I’ve been wanting to learn music for a while now – I want to be able to create music for other projects (games or animations, things like that) and also I think it’s just a good skill to have, I want music to be part of my household in general. As I’m learning more about music and how to play it, I’m also building a little collection of gear to use in musical projects. My first acquisition along these lines is the Yamaha QY-70 synthesizer. It’s a portable MIDI workstation released back in 1997. I plan to give it a new paint job, but first I wanted to give it a functional upgrade – a backlight for its LCD.
The Korg DS-10 software I got is an emulation of an analog synthesizer – specifically it’s supposed to be similar to Korg’s MS line of analog synths. It’s a fun piece of software and I want to do more with it, but it’s a bit limited in terms of polyphony. Anyway, the people who made DS-10 formed a company called Detune and released another “Korg” product, available only in Japan – Korg M01. M01 is a polyphonic sequencer with a full set of general MIDI instruments based on sounds from the Korg M1. So while DS-10 gives you the ability to experiment with sounds, M01 is better for rich instrumental arrangements and such.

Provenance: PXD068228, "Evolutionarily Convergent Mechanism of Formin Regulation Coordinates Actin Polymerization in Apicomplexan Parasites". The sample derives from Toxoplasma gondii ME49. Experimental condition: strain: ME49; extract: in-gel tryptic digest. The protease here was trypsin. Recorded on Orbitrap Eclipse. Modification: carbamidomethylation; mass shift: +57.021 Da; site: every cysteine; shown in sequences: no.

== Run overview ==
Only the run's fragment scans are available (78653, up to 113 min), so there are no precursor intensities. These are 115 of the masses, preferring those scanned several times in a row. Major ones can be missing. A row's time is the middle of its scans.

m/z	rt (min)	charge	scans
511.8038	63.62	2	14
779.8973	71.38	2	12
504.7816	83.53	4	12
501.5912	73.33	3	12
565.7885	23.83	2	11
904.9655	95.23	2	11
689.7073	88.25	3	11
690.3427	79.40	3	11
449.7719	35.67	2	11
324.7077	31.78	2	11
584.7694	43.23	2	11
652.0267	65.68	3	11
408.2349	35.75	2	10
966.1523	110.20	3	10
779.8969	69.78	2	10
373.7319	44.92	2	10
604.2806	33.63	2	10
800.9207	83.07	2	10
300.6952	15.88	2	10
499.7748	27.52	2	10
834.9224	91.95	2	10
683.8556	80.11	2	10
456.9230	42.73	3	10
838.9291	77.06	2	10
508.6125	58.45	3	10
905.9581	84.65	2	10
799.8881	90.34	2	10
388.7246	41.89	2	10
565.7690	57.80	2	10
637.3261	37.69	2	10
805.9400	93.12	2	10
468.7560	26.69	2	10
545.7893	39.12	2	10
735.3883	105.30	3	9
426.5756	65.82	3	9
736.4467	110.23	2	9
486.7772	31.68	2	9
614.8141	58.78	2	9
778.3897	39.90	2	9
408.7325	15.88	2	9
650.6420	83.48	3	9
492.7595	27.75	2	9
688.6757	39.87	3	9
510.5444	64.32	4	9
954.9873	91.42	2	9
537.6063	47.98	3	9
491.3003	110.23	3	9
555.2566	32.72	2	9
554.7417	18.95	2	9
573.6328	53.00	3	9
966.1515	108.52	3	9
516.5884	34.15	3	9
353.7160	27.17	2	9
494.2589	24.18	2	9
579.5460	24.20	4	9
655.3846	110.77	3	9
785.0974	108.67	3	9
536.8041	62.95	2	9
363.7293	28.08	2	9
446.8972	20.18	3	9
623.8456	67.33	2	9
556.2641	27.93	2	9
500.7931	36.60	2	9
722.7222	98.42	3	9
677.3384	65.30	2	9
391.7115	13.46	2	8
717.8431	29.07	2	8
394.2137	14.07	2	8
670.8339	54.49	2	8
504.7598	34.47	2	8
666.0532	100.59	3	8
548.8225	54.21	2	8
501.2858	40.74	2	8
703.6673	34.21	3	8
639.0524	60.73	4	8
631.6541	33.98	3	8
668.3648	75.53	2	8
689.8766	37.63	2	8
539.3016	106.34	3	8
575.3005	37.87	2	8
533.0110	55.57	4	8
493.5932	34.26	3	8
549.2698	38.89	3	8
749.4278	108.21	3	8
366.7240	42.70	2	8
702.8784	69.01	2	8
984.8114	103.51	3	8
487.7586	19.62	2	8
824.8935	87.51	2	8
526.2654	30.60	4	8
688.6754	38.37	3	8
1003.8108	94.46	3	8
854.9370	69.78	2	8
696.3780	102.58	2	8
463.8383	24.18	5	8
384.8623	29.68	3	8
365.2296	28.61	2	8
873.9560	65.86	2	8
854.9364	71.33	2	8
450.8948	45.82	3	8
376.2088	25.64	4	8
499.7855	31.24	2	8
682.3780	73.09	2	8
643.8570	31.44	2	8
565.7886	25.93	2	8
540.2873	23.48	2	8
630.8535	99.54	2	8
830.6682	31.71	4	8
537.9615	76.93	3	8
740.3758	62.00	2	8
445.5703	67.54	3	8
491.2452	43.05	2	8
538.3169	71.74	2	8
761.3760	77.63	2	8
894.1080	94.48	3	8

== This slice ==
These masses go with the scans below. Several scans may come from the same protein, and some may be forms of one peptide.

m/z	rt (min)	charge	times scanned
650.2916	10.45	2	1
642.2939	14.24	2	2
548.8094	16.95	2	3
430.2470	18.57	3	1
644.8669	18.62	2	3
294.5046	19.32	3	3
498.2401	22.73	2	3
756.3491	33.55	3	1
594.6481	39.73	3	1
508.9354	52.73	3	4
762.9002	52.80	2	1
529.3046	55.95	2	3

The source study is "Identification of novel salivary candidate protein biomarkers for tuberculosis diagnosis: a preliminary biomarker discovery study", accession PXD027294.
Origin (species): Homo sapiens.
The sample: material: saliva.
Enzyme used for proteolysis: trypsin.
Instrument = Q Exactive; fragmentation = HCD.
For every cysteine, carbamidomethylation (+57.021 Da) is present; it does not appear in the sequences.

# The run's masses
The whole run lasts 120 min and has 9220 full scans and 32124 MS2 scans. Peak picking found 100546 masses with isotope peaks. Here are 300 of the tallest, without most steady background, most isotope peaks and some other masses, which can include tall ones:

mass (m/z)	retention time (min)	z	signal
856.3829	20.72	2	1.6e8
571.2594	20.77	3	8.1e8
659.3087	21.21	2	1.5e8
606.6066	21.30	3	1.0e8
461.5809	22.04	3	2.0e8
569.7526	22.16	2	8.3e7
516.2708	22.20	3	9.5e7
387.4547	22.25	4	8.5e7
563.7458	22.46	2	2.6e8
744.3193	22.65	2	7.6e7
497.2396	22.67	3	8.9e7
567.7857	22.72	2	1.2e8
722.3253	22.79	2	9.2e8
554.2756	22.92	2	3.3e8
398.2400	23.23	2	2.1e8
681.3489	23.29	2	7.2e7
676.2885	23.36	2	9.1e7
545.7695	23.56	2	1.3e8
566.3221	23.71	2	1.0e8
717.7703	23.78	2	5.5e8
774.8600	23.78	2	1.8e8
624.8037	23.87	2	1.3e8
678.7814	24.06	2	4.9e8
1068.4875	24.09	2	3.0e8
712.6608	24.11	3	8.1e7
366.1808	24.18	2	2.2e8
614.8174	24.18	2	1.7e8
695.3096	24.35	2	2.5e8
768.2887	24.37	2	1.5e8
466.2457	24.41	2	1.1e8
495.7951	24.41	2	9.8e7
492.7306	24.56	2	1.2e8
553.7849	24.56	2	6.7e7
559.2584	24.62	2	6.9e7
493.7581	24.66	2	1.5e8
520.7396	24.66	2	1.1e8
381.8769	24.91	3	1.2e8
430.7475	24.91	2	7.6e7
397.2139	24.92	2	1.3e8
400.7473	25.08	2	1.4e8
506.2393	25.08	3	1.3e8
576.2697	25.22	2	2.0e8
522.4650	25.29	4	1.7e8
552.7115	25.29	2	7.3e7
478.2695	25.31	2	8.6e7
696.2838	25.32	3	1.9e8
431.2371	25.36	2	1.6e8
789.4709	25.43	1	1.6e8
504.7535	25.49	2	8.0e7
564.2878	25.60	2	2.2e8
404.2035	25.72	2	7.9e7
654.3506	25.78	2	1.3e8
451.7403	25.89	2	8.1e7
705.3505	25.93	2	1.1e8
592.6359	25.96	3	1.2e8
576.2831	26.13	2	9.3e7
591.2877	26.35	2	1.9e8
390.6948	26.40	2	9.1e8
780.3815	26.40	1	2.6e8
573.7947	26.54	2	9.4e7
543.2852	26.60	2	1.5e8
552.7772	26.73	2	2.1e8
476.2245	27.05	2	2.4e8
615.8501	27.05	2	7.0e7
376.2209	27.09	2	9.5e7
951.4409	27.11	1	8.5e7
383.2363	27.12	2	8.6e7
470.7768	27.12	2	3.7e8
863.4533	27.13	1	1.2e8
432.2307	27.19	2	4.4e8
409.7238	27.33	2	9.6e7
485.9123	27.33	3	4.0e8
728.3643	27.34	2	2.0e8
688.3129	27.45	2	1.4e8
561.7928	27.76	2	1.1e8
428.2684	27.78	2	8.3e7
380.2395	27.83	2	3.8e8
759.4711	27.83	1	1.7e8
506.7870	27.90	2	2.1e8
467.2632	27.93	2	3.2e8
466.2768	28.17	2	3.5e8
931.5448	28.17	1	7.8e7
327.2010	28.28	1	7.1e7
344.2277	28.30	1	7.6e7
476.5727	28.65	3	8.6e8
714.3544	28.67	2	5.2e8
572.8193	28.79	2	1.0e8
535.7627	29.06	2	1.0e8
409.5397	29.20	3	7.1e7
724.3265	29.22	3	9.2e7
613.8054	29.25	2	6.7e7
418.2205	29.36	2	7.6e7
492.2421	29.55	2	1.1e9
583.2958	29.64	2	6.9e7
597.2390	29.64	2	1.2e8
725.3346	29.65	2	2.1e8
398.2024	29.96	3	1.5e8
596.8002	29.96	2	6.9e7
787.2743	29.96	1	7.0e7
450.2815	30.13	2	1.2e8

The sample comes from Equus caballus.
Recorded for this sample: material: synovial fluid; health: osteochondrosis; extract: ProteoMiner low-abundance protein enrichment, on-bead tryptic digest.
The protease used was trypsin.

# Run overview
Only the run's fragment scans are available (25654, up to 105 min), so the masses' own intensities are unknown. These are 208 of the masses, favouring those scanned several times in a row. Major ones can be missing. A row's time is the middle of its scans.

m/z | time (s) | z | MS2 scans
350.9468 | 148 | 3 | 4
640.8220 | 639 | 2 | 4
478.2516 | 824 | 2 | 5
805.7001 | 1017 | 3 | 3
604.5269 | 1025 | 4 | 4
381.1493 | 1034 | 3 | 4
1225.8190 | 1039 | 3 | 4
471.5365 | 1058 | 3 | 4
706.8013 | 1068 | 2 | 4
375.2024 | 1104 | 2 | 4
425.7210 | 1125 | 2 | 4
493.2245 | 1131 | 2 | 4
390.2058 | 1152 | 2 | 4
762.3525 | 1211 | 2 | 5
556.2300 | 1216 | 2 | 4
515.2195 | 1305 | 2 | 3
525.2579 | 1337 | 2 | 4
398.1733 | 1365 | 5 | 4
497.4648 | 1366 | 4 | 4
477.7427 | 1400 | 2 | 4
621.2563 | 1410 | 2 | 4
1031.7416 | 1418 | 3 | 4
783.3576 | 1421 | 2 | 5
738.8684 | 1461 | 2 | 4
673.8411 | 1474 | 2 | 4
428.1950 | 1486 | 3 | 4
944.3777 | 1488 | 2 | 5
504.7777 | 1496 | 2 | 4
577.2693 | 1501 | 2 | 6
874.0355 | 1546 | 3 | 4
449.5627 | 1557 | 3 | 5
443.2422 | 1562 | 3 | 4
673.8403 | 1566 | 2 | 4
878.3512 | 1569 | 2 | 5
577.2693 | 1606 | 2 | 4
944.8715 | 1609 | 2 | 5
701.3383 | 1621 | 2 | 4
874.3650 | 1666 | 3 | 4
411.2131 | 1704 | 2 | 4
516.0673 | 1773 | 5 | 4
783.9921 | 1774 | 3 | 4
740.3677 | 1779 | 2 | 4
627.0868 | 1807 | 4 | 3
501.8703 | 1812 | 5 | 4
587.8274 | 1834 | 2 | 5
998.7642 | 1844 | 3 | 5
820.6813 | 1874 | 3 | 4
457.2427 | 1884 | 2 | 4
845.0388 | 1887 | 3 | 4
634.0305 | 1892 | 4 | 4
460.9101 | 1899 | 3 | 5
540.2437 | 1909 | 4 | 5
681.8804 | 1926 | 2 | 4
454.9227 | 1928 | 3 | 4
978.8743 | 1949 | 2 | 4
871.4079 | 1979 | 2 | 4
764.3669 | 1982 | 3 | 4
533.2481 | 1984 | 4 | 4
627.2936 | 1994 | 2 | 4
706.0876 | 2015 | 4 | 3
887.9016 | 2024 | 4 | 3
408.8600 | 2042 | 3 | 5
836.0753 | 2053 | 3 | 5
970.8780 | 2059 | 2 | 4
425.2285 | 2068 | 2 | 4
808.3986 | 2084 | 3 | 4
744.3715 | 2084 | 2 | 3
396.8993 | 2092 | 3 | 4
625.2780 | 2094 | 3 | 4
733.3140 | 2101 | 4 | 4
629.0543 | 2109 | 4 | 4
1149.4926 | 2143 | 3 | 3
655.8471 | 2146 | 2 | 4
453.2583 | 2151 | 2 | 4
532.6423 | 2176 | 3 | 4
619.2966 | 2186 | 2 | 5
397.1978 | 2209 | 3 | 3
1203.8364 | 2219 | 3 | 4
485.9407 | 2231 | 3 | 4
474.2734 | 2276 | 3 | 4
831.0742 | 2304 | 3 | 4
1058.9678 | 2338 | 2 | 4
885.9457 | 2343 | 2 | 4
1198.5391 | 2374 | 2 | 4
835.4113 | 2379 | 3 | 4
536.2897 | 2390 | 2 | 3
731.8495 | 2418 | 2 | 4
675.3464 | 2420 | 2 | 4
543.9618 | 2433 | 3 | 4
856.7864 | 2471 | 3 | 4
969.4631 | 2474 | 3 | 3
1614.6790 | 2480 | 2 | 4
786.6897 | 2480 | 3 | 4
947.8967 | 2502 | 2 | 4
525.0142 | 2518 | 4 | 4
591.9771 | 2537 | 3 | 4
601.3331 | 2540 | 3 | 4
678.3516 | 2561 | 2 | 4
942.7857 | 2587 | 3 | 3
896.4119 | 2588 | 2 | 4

The idea of getting Korg M01 was very appealing to me – but a few things held me back. Since it’s only available in Japan, I’d have to import it, bringing the total cost of the software to the $90-$100 range – high enough to make me think twice before buying it. And since it’s on a game console, it’s a closed platform: data storage is limited, it’s not possible to hook up to a MIDI controller to enter data, and there’s no direct way to back up and restore saved data. Plus the input is limited to the touchscreen (which isn’t multi-touch) and the game controls. From my experience with DS-10 I didn’t feel like that was a great way to work. If I were to go with a software solution, there are iPod Touch apps that cost a lot less and benefit from the multi-touch screen. Or I could get some actual hardware.
And this brings me back to the QY70. Of course I was familiar with it through Freezepop, and since it’s kind of old at this point I figured I could get a pretty good deal on one. It’s bulky, but portable, it has a two-octave keyboard (not a great keyboard, but it gets the job done) – and I felt it could be a good fit for me. As I’m still just learning to play piano I find it’s nice to have an instrument that’s just kicking around to experiment with. So having the QY at hand is great for that kind of random experimentation.